Skip to main content

Full text of "Rapid Population Growth Consequences And Policy Implications"

See other formats

178                                                                                RAPID POPULATION GROWTH-II
should keep in mind that usually population growth is less than one third of the rate of capital growth.) In a study by the author (5) it has been shown that the incremental capital output ratio varies, in almost all cases, inversely with the growth rate. Patel (6) shows this to be the case for developing countries. A reasonable inference from these studies is that in most cases neither capital nor labor of the existing quality is the major force in growth. Hence, we stress those qualities of the population that result in the improvement of the quality of labor through education and other means of skill acquisition, and those elements that lead to the introduction of innovations and technical change.*
Among the qualities of a population that are likely to be of importance in affecting productivity per worker is the responsiveness of the population to incentives. We may think of it in terms of the degree and directions of effort that the population is willing to put forth in response to the incentives that exist and those that it creates. The rate of population growth is in some sense related to these elements, at least in terms of the impact of differences in family size on nurture and education.
The basic idea to be developed is that human inputs, essentially varieties of labor including management and entrepreneurship, can put forth different degrees of effort in response to different incentives both within firms and in the economy at large. Effort should not be interpreted here in a narrow physical sense, although physical effort is one dimension.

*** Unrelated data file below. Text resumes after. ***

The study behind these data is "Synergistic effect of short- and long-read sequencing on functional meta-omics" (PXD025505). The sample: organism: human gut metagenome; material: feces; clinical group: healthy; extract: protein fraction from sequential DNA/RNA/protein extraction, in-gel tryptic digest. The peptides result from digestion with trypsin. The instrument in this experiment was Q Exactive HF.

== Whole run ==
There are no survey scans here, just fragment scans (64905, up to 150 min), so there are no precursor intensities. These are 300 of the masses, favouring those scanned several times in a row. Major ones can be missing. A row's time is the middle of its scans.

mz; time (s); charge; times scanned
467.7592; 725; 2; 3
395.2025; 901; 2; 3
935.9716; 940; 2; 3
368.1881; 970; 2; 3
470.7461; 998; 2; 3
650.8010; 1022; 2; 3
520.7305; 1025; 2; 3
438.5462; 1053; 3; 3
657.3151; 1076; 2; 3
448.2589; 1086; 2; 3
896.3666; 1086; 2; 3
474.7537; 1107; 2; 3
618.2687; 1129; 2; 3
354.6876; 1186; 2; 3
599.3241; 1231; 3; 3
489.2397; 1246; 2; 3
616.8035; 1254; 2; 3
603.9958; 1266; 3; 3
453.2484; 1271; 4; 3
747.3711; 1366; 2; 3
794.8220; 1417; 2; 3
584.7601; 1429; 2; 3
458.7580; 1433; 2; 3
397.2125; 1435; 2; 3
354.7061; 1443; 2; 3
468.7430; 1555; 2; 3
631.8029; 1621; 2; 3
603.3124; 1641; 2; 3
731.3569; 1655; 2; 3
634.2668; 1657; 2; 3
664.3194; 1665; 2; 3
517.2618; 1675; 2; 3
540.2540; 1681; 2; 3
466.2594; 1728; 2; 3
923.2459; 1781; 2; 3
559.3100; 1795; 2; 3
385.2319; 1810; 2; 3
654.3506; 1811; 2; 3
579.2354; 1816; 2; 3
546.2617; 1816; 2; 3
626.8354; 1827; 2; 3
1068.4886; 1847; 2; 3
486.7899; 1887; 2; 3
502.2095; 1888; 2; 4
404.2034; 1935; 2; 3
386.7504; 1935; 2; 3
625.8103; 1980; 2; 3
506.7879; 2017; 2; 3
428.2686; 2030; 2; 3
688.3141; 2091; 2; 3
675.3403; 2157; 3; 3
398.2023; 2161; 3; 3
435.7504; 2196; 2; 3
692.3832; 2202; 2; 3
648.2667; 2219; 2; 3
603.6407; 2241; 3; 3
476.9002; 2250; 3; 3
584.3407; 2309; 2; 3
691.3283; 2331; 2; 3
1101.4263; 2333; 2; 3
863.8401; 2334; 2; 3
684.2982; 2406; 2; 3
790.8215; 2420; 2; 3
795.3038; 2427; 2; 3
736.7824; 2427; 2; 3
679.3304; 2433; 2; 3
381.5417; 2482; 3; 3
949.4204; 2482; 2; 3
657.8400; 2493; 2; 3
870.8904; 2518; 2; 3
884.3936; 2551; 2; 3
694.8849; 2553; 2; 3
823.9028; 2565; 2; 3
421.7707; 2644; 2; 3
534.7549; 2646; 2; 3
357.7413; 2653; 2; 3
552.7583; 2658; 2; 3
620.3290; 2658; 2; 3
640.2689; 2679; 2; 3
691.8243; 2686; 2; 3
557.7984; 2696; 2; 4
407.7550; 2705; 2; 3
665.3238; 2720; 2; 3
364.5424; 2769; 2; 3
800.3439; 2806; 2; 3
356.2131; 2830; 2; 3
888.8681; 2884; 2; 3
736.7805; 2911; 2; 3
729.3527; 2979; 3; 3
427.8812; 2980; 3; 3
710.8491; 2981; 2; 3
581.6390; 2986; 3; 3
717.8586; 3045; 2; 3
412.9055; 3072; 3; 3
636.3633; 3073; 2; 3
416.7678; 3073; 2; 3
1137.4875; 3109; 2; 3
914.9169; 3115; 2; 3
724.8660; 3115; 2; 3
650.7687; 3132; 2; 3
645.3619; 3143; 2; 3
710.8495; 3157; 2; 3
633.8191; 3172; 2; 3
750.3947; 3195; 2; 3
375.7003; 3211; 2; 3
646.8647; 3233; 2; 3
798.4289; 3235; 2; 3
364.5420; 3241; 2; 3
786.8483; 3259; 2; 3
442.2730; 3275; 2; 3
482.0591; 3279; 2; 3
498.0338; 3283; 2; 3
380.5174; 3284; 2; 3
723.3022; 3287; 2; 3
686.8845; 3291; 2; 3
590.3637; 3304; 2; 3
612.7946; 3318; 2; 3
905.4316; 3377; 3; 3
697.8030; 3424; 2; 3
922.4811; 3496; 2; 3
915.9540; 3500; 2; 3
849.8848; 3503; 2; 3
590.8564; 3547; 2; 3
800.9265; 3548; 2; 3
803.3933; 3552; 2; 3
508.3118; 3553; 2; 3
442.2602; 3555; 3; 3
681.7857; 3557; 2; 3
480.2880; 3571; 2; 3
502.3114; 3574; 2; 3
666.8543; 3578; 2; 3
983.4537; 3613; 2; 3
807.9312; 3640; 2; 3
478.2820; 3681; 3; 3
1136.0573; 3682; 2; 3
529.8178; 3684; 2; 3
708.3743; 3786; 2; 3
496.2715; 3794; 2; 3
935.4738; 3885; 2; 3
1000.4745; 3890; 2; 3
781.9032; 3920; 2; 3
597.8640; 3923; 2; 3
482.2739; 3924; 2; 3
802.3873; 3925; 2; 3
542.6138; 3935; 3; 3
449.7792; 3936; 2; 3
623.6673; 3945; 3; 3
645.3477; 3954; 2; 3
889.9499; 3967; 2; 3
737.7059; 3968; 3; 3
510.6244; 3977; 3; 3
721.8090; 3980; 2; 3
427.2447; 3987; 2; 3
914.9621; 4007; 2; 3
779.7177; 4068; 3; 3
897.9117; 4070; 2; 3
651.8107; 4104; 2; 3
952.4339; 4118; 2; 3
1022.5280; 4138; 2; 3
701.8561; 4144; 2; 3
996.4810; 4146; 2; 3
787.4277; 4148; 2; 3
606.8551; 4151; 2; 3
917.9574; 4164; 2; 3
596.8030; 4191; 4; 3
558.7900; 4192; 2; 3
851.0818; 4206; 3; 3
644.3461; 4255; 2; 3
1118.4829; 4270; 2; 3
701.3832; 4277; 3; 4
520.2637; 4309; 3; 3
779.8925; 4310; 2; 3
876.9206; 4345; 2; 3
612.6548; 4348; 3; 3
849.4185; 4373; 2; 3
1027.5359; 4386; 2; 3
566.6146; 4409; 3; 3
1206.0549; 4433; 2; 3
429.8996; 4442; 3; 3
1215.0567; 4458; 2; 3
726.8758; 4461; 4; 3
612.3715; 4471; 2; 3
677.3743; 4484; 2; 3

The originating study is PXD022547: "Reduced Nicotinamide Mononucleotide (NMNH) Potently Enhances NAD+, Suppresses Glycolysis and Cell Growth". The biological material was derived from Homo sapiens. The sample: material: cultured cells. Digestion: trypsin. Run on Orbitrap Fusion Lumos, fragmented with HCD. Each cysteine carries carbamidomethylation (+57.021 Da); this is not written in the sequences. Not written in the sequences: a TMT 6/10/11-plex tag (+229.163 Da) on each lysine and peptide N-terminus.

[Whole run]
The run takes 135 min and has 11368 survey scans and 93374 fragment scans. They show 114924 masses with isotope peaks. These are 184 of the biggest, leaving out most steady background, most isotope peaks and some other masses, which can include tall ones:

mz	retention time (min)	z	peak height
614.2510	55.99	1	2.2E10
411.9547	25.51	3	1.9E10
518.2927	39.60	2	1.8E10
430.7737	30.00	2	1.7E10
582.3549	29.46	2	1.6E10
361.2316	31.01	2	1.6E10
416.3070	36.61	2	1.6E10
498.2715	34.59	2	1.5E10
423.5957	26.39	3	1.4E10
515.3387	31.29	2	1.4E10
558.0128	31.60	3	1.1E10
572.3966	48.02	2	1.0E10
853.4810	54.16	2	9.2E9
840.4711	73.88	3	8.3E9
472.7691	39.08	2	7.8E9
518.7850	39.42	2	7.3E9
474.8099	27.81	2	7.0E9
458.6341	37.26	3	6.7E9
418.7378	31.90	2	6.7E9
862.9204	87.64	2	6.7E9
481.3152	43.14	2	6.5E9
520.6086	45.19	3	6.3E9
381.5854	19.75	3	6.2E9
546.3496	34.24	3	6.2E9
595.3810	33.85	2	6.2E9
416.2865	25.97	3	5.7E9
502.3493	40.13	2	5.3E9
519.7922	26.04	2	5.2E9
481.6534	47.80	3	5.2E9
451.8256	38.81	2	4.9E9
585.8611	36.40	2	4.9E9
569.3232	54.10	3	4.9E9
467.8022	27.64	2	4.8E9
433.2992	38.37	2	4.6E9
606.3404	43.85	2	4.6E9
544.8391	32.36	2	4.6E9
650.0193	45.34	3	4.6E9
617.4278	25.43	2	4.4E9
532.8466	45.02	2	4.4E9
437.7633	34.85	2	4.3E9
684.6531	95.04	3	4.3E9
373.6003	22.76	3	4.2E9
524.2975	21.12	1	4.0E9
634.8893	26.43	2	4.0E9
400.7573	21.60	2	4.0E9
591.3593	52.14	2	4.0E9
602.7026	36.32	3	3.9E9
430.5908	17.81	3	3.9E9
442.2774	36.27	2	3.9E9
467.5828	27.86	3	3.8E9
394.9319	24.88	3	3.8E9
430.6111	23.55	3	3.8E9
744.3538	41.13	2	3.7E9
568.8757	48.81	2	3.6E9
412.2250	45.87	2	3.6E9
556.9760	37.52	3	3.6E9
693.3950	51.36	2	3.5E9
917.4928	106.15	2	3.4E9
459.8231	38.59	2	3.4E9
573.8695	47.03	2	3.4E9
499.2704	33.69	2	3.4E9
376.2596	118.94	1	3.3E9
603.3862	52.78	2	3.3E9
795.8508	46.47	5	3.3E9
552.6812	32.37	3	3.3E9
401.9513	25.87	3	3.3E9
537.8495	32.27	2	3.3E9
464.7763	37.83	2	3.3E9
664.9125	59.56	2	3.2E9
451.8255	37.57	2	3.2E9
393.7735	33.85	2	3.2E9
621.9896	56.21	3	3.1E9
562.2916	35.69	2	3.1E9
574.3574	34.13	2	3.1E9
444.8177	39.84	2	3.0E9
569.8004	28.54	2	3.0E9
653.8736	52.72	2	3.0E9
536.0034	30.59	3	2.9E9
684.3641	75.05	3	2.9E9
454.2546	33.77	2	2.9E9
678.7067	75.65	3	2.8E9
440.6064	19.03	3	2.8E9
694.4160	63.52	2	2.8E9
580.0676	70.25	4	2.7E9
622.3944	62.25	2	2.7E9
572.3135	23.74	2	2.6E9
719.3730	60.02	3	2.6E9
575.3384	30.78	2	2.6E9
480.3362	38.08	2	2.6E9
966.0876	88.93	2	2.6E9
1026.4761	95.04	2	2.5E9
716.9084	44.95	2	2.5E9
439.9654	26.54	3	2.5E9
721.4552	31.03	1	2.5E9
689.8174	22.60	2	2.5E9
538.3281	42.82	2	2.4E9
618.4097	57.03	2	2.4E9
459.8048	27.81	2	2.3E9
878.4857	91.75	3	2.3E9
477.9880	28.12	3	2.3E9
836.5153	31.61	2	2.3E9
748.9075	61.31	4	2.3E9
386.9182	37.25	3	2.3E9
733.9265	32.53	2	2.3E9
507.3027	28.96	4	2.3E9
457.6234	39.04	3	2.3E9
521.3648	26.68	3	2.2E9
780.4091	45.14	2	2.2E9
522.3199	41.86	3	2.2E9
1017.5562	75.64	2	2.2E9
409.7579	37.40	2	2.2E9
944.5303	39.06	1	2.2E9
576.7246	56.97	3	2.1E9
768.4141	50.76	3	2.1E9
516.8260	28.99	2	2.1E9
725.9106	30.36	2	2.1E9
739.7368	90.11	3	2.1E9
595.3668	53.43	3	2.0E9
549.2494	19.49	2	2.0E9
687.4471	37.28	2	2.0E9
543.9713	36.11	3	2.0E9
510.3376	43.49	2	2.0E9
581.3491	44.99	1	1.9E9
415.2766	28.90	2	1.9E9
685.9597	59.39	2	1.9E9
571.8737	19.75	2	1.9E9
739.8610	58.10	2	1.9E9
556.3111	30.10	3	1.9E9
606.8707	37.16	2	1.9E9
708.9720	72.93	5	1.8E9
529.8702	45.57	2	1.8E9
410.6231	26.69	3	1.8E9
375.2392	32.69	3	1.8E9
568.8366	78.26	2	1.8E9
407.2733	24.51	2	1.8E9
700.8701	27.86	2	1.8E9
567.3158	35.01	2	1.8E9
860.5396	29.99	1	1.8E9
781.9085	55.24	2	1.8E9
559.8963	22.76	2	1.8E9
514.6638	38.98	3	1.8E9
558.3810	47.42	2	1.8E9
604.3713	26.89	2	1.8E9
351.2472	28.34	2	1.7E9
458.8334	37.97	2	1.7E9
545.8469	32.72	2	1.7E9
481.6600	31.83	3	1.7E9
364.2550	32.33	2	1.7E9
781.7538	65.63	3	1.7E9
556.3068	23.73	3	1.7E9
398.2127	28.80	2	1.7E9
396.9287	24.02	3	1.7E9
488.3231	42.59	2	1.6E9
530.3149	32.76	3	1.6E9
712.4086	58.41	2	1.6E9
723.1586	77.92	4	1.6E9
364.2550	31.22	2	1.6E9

Some of many possible dimensions of effort are listed below:
1.  various physical activities, each activity being a different dimension;
2.  the act of choosing between different activities;
3.  the degree of care in carrying out such activities;
4.  scanning the "information field" inside and outside the firm;
5.  various "search activities," i.e., looking for a new means of performance in terms of techniques of production or characteristics of the product;
6.  the degree of perseverance in carrying out activities;
7.  the degree of cooperation with co-workers.
Whereas all types of effort are important in production, it is probably true that the forces employed to introduce innovations are the ones that are most significant in promoting economic growth. Such efforts arc likely to involve the search for and development of information on new techniques of production and the marshaling of the other inputs required to introduce innovations. This last point is far from trivial. Knowledge of a potential innovation might not be sufficient to induce the entrepreneurial efforts to marshal all of the inputs necessary to put the innovation into effect. Whether the innovation